Independence of the Judiciary and the Access to the European judge. The Case of Turkey
26 November à 16h 30 - 20h 30
On 26 November, the Centre is organising with other organisations, a conference on the independence of the Judiciary and the access to the European judge, with a particular focus on the case of Turkey. Related questions concerning the Rule of Law Backslinding in the EU will not be overlooked.
The independence of the judiciary from the other powers constitutes, to quote a well-known judgment by the Belgian Court of Cassation of 14 October 1996, “the foundation, not only of the constitutional provisions on the judiciary but of any democratic state. The litigants find in this principle the guarantee that judges will apply the law equally”.
The right to an independent tribunal is not a fundamental right like the others; it forms a sine qua noncondition of the other rights’ effectiveness. A systemic threat to the former therefore entails the risk of a structural collapse of the latter.
Turkey is currently facing such a threat. The objective of this afternoon session is to critically assess this phenomenon in the light of the applicable European standards. By contrasting the points of view of academics and practitioners, the session will aim at measuring the whys and wherefores of the situation in Turkey.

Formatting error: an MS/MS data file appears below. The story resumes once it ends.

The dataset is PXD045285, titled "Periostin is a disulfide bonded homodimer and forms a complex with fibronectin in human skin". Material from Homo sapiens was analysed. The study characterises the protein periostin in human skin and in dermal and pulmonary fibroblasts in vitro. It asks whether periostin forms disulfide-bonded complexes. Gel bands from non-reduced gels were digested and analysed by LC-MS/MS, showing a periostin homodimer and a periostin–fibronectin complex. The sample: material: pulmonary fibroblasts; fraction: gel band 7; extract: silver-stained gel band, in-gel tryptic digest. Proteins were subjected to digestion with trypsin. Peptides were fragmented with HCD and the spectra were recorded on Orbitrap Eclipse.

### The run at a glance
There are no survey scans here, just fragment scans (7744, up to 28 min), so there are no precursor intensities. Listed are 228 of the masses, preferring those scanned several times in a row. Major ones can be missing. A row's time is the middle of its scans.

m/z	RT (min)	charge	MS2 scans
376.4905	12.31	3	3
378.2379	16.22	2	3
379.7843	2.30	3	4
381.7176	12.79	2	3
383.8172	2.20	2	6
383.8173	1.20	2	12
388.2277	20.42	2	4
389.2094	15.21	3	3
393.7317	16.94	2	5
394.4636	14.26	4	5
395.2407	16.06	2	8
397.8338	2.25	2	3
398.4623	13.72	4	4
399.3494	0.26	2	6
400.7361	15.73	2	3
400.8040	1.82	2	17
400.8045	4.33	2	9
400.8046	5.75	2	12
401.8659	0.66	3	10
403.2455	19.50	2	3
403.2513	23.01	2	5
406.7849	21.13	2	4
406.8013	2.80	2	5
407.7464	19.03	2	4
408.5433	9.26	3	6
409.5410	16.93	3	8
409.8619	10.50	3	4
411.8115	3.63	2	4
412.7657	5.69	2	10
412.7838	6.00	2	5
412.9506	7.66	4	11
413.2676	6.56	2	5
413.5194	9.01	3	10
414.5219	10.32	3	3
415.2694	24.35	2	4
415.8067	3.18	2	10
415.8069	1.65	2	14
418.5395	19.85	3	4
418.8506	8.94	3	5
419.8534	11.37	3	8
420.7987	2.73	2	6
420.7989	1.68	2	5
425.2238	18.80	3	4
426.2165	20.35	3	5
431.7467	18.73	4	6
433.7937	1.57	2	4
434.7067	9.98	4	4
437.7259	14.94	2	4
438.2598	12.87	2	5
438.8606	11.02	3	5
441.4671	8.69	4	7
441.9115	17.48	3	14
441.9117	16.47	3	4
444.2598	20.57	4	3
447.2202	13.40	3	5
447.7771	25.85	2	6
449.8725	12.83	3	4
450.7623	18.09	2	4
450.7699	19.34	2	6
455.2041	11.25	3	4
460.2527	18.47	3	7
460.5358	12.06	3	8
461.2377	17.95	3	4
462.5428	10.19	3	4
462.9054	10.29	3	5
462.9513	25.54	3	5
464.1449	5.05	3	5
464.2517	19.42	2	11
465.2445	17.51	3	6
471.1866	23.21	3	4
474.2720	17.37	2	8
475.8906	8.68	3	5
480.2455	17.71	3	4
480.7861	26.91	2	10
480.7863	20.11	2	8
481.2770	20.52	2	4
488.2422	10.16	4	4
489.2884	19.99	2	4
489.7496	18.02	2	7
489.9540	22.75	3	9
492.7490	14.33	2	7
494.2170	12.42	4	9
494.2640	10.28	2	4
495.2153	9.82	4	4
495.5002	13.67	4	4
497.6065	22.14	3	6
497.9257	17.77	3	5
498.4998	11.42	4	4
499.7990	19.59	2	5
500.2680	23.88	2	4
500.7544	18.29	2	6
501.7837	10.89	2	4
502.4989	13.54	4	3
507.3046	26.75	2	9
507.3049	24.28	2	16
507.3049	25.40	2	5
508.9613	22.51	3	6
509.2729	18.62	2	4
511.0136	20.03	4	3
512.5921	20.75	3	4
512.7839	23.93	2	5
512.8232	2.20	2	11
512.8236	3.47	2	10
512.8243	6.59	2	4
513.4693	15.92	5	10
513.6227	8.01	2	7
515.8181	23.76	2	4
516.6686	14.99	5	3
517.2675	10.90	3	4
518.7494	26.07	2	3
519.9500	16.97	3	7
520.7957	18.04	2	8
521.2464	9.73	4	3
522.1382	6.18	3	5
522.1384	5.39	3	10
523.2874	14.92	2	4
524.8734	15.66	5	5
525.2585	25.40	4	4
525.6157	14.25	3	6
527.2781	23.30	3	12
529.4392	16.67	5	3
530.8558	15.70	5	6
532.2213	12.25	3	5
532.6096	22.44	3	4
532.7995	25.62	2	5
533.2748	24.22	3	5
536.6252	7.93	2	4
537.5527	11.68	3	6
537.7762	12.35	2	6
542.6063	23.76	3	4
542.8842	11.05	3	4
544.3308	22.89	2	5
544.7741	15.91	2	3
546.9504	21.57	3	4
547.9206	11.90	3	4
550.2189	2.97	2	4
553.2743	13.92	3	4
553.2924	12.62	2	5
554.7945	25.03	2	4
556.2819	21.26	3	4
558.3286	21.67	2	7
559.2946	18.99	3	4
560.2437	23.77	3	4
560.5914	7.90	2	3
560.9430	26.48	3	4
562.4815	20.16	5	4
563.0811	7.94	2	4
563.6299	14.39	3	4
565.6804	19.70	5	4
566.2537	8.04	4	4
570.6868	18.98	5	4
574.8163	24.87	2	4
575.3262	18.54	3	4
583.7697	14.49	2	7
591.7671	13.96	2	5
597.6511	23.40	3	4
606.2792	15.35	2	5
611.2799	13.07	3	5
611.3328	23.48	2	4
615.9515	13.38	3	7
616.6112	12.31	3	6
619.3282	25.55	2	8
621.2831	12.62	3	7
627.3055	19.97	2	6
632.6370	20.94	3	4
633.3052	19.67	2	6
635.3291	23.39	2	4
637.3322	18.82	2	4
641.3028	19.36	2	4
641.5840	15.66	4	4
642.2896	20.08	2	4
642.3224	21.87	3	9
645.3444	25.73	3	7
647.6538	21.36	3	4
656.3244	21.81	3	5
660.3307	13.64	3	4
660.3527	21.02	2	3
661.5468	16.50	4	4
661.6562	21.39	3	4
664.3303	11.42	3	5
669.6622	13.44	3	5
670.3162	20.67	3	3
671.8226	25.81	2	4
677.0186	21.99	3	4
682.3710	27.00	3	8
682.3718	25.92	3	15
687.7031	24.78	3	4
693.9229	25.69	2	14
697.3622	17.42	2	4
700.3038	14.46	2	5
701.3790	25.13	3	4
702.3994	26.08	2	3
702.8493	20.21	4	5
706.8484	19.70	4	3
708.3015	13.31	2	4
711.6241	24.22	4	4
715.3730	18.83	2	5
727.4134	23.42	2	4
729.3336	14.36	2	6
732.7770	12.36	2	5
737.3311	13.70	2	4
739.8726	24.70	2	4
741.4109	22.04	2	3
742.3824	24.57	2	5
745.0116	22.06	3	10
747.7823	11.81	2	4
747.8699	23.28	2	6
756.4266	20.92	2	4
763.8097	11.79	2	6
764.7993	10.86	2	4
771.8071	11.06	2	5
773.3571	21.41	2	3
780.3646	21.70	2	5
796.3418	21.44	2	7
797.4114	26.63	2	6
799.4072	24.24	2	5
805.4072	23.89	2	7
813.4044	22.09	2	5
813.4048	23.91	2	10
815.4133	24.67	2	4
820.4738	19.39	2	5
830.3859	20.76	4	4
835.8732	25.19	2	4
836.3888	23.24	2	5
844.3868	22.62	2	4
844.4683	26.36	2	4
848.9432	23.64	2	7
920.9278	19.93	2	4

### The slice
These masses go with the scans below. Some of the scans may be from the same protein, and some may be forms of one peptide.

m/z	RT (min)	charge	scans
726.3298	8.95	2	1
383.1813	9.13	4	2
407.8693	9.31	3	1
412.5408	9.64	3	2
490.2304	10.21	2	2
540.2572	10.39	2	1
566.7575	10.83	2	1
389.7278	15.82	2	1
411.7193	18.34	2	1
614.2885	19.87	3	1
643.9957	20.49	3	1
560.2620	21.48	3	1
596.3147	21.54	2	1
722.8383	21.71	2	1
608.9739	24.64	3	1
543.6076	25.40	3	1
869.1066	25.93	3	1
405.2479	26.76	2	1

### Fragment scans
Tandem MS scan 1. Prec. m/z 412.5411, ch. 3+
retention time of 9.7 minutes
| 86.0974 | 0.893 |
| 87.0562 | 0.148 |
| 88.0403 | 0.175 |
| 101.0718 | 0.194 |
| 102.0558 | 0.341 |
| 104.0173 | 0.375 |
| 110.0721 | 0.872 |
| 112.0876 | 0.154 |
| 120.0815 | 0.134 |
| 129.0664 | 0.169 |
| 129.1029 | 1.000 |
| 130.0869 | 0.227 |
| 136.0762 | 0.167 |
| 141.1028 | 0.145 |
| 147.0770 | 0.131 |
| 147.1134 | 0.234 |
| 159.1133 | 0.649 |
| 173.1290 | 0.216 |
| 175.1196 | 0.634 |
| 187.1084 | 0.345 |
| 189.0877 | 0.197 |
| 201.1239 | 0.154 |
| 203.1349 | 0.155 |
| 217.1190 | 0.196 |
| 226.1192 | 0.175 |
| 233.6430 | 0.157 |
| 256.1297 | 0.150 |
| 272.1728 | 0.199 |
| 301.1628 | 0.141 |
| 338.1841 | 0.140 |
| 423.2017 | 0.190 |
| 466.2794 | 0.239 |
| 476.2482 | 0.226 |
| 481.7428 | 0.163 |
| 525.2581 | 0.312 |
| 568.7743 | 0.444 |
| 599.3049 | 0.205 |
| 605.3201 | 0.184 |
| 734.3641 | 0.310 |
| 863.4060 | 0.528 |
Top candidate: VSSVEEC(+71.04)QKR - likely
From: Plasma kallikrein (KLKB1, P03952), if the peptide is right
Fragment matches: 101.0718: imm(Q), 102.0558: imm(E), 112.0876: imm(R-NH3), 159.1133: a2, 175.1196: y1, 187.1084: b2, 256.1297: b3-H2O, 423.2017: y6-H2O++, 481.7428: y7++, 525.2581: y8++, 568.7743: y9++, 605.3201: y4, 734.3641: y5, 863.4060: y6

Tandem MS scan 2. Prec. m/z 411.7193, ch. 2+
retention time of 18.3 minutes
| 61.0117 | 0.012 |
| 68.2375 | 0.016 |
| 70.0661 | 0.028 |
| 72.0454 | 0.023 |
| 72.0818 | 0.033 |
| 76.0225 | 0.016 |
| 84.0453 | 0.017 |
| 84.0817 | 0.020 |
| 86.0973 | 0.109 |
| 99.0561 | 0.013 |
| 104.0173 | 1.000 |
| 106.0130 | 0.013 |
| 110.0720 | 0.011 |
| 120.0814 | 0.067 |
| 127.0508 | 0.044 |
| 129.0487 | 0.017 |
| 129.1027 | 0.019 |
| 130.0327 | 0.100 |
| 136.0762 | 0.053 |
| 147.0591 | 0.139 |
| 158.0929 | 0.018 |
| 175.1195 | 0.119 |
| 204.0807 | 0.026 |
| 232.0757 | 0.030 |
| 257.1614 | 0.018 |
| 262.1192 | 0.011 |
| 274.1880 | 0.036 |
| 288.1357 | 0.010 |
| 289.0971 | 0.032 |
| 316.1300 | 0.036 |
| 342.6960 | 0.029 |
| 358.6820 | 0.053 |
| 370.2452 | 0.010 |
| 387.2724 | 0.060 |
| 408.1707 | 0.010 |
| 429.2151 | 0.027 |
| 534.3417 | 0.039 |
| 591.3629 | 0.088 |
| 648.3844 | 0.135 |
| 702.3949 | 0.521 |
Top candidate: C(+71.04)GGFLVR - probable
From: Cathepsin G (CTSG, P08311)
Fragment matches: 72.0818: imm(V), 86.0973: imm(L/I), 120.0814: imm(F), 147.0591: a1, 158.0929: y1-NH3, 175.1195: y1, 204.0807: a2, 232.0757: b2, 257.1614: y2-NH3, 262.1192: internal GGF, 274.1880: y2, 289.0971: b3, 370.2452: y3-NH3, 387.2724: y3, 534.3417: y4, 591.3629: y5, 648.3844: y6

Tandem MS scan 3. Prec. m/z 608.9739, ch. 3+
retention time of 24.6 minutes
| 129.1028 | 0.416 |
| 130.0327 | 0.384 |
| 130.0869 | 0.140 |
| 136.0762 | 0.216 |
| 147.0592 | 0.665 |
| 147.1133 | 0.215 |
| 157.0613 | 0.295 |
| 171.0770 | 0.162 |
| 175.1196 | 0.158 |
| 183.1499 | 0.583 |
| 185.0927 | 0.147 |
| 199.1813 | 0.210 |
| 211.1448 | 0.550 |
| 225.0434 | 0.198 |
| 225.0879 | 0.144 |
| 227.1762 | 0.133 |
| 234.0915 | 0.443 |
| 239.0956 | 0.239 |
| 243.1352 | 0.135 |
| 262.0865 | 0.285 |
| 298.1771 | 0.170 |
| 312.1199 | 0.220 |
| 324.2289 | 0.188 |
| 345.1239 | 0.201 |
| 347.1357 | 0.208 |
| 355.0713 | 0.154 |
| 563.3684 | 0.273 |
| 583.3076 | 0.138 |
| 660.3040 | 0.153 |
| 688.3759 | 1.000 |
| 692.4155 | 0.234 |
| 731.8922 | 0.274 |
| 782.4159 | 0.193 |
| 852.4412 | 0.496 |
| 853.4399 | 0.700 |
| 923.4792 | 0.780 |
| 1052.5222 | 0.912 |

A more general reflection will also be made, on this basis, on the reaction of the European judge in the face of such systematic deficiencies.
The event will chaired by Emmanuelle Bribosia, the director of the CDE, and Françoise Tulkens, the former Vice-President of the European Court of Human Rights. Cecilia Rizcallah will intervene, with Sébastien Van Drooghenbroeck, on the sources and the scope of the right to an independent tribunal.
More info (including the program) and registration here.